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Norfolk - The Go-Between by L. P. Hartley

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The Go-Between by L. P. Hartley
'The past is a foreign country: they do things differently there'
When one long, hot summer, young Leo is staying with a school-friend at Brandham Hall, he begins to act as a messenger between Ted, the farmer, and Marian, the beautiful young woman up at the hall. He becomes drawn deeper and deeper into their dangerous game of deceit and desire, until his role brings him to a shocking and premature revelation. The haunting story of a young boy's awakening into the secrets of the adult world, The Go-Between is also an unforgettable evocation of the boundaries of Edwardian society.
Other Norfolk books:
Love on a Branch Line by John Hadfield
Restoration by Rose Tremain
Devices and Desires by P. D. James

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The Go-Between by LP Hartley ***
(Mini-review copied from my blog thread)

I last encountered The Go-Between as a set text at O-level back in the mists of time. I have to admit that I wasn't a particular fan then, and whilst my revisiting the books I studied at school has almost always found me extracting much greater pleasure than when I actually studied them, this particular reread left me comparatively unmoved. There was no doubting the quality of the writing, but some way before the well flagged denouement, I was willing the author to get a move on. The edition I used (Penguin Modern Classics) was also well endowed with footnotes. Normally, I really enjoy the insights these provide, but on this occasion I found much of the symbolism and textual cross-referencing tedious and even pretentious, so fairly soon stopped taking notice of them, enjoying the book rather more as a result. Overall, I still enjoyed this more than first time round, but can't say that it goes down as a classic read. I do seem to have a bit of a problem with 1950s/60s British literature!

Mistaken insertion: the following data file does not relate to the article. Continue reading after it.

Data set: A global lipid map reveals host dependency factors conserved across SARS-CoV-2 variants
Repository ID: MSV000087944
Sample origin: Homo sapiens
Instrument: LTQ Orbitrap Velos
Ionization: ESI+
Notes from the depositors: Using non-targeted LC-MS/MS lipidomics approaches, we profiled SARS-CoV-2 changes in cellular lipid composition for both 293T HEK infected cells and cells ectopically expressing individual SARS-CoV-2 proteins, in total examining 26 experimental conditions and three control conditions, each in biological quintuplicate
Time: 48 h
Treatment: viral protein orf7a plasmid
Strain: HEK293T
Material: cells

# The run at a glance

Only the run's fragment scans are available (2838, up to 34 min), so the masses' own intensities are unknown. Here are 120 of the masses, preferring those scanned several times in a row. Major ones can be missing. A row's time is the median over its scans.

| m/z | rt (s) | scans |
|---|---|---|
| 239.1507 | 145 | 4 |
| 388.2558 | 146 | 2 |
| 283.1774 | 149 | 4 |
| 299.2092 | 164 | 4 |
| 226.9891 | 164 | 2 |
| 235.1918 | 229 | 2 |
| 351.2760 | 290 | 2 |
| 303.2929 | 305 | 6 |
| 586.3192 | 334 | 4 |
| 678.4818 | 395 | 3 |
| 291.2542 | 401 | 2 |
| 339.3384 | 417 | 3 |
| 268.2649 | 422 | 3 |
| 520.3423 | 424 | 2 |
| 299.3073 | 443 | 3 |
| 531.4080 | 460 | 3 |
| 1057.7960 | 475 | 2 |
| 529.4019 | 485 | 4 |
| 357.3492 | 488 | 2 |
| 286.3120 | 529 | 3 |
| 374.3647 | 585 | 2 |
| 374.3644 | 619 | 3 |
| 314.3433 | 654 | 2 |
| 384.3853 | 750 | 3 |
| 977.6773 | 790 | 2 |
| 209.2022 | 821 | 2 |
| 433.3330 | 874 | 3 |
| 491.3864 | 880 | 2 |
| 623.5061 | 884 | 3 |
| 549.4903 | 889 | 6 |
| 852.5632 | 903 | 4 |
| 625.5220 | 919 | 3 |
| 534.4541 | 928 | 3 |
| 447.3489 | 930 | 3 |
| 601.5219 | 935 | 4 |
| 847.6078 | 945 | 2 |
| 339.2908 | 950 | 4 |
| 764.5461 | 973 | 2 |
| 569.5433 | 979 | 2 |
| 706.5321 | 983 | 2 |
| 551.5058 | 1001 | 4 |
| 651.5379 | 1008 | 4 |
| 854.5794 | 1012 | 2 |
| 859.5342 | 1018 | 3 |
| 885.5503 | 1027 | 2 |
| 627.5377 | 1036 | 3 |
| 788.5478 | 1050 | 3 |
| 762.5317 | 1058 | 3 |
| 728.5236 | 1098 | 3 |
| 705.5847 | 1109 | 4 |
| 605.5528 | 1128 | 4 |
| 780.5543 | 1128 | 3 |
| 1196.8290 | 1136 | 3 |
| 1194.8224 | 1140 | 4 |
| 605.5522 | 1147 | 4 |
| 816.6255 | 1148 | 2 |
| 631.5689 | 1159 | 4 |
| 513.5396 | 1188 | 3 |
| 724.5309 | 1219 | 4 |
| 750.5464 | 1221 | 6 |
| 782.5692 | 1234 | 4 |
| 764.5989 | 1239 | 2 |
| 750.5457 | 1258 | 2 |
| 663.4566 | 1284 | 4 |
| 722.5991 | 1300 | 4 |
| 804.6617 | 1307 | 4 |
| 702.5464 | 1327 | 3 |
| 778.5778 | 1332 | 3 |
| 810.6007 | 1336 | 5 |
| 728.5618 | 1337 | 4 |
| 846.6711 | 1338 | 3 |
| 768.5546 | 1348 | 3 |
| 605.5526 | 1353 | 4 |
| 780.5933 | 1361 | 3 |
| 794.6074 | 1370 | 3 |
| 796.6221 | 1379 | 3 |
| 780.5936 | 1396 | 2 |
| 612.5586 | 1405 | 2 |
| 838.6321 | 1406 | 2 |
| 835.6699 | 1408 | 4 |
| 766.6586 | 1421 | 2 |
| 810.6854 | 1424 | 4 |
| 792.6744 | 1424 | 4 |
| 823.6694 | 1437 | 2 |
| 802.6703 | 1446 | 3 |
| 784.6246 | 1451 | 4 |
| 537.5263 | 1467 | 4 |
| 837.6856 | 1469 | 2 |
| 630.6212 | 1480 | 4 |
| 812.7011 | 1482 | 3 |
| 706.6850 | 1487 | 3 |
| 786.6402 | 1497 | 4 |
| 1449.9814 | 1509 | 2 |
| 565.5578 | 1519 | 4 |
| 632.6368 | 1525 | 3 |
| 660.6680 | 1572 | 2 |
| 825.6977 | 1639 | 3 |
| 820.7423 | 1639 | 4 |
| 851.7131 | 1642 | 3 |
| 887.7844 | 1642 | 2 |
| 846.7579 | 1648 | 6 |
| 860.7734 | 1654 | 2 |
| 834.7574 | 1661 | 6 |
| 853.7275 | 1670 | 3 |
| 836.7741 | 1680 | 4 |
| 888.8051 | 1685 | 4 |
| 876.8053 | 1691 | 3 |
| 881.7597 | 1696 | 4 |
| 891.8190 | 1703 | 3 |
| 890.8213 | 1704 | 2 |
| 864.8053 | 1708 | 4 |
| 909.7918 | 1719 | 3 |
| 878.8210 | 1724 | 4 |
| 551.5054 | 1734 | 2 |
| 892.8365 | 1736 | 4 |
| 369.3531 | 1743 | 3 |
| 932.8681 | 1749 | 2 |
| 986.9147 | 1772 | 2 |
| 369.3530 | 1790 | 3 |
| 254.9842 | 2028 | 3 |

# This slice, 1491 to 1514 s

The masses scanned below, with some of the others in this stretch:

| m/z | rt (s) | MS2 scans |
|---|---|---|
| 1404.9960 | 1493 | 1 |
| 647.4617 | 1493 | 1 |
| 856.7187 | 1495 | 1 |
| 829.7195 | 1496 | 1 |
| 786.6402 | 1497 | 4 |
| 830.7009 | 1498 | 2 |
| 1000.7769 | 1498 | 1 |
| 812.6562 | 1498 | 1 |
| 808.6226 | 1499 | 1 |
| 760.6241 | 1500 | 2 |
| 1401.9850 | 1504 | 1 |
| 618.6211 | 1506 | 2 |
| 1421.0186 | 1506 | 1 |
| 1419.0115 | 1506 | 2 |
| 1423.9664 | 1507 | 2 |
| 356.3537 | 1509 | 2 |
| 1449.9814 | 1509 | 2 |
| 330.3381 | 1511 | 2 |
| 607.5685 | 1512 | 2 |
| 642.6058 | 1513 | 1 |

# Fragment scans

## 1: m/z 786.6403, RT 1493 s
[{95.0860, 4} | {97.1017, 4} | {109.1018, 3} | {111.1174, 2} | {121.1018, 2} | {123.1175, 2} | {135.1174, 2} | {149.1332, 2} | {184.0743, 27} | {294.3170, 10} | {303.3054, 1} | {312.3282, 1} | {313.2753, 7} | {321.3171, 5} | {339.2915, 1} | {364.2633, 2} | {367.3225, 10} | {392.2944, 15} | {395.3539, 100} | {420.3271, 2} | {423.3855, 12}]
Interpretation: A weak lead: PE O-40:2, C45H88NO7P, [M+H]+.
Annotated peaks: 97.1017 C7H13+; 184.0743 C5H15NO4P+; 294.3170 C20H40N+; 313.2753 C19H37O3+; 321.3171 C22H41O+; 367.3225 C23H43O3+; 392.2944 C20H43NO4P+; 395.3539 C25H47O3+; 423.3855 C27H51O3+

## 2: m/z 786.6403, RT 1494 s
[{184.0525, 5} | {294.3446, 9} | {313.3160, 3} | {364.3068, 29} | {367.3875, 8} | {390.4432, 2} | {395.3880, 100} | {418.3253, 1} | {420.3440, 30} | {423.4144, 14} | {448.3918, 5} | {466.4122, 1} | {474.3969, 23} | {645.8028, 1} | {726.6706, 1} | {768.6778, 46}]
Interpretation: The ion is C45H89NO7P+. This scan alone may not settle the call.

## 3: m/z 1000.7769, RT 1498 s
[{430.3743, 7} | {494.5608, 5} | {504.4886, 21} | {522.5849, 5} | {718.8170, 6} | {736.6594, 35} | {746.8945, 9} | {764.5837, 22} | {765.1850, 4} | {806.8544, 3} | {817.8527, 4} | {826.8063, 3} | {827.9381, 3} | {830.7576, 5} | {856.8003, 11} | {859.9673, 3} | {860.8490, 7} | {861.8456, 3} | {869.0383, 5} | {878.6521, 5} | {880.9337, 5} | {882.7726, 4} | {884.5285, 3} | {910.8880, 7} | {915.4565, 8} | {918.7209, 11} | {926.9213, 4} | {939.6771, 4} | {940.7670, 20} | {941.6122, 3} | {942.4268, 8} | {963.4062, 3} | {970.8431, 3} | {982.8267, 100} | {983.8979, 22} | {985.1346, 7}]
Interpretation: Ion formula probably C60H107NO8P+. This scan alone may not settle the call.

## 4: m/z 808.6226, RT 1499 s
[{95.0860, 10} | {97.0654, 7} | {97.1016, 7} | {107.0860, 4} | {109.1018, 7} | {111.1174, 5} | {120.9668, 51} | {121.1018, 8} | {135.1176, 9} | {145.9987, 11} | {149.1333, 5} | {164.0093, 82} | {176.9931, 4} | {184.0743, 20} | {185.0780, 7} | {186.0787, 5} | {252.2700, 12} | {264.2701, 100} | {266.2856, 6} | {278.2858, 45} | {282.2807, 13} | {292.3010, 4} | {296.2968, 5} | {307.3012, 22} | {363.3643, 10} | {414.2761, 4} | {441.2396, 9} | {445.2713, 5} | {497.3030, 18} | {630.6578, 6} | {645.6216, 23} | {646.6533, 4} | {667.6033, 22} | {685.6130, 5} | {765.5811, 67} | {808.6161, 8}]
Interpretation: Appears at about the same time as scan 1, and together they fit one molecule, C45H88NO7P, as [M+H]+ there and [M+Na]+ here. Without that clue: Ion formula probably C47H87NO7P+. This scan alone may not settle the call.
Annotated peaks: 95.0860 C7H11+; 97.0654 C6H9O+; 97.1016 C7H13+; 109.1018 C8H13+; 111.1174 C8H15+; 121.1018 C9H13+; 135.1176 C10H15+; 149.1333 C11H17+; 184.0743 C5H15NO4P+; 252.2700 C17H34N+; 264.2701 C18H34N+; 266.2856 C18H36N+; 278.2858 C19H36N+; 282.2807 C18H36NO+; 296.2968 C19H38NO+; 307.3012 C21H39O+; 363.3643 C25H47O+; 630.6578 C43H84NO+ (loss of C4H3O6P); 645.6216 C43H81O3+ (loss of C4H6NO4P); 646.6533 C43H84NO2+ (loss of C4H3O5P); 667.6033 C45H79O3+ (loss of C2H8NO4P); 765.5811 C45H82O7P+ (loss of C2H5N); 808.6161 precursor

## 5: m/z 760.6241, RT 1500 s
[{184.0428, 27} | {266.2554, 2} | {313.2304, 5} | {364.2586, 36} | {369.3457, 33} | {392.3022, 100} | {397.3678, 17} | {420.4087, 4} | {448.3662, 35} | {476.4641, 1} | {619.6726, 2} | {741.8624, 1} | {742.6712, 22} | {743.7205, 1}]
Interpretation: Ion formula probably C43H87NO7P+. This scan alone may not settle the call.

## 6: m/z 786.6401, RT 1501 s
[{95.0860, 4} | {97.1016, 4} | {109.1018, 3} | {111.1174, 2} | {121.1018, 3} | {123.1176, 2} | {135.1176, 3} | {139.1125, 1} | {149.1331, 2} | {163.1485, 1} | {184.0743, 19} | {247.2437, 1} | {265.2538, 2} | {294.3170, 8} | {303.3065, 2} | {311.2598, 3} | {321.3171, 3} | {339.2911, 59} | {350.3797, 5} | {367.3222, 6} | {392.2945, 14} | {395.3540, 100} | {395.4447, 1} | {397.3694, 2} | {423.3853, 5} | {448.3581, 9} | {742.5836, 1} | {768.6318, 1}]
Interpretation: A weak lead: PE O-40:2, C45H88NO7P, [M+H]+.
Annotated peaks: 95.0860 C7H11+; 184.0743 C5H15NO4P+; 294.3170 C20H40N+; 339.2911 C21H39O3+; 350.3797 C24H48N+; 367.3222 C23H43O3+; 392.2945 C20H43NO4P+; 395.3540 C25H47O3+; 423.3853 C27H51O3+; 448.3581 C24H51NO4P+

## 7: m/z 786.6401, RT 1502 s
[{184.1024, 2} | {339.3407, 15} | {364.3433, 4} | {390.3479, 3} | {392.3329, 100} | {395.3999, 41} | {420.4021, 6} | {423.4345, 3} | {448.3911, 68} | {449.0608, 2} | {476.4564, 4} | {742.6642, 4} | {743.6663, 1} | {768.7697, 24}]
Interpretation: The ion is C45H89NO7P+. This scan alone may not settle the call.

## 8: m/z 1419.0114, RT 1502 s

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Now in his sixties, Leo Colston comes across an old diary from the year 1900 in a box of personal belongings that has been unopened for years. Leo opens the diary and begins to read, and as he does so, he starts to recall long-forgotten events from that long, hot summer. Events which he has repressed for over fifty years…

The young Leo finds himself isolated at the boarding school he attends after two boys mercilessly tease him over the use of the word 'vanquished' in his diary and his peers either join in or take a step away from him, preferring not to be tainted by associating with him. Impulsively, Leo writes a curse in his diary, made up partly of algebra symbols and partly Sanskrit and when something happens to the boys he finds himself an unlikely hero!

Later that summer, Leo is invited to spend the latter half of July at Brandham Hall in Norfolk – the residence of a school friend called Marcus. Leo's widowed mother, whilst reluctant to let him go, especially as Leo will turn 13 whilst he is there, knows that the experience will be good for him, and so he travels from his home in Wiltshire to Norfolk.

He settles in quickly and soon becomes a go-between, delivering messages between Marcus's sister Marion and the man her parents want her to marry, Lord Hugh Trimingham, a former soldier, disfigured in the Boer War. He also conveys correspondence between Marion and a local farmer called Ted.

At first Leo, who has a big crush on Marion, is happy to make these deliveries, which help to relieve his boredom when Marcus is laid up with an illness. However, when he notices one of the letters between Marion and Ted, explained away as business correspondence, is unsealed, and sees the words "darling, darling, darling. Same place, same time, this evening. But take care not to…" he becomes less willing, although he still continues to take the messages to and fro, not really understanding what is going on. As the temperature rises, matters come to a head in a way that Leo could not have dreamt of, and turning to the magic he believes solved the problem at school, he plans another spell, but events take a tragic turn and his world comes crashing down as he suffers a sense of betrayal that will stay with him and affect his future life.

Apart from the famous opening line – "The past is a foreign country: they do things differently there" I knew nothing about this novel. Some of the action takes place in the county town, Norwich, and there are plenty of references to Leo's Norfolk jacket (I had to Google it to see what they are – if like me you are not in the know they are similar to the jackets worn by the police!) but apart from that it could have been set in any county.

I had bought the paperback, but the print is so tiny in it that I downloaded the Kindle version. I'm glad I did as there are very many footnotes, and it would have irritated me having to flick to the back of the book so often. As it was, the footnotes I needed to read (especially the chapter where Marcus and Leo speak a lot of French) were useful when I was able to just click on them and make them appear on screen – I think the book would have taken me much longer to read if I stuck to the paperback.

I really enjoyed the story – it drew me in straight away and kept me gripped until the dénouement with a justified sense of foreboding. I will definitely have to look at what else L P Hartley has written.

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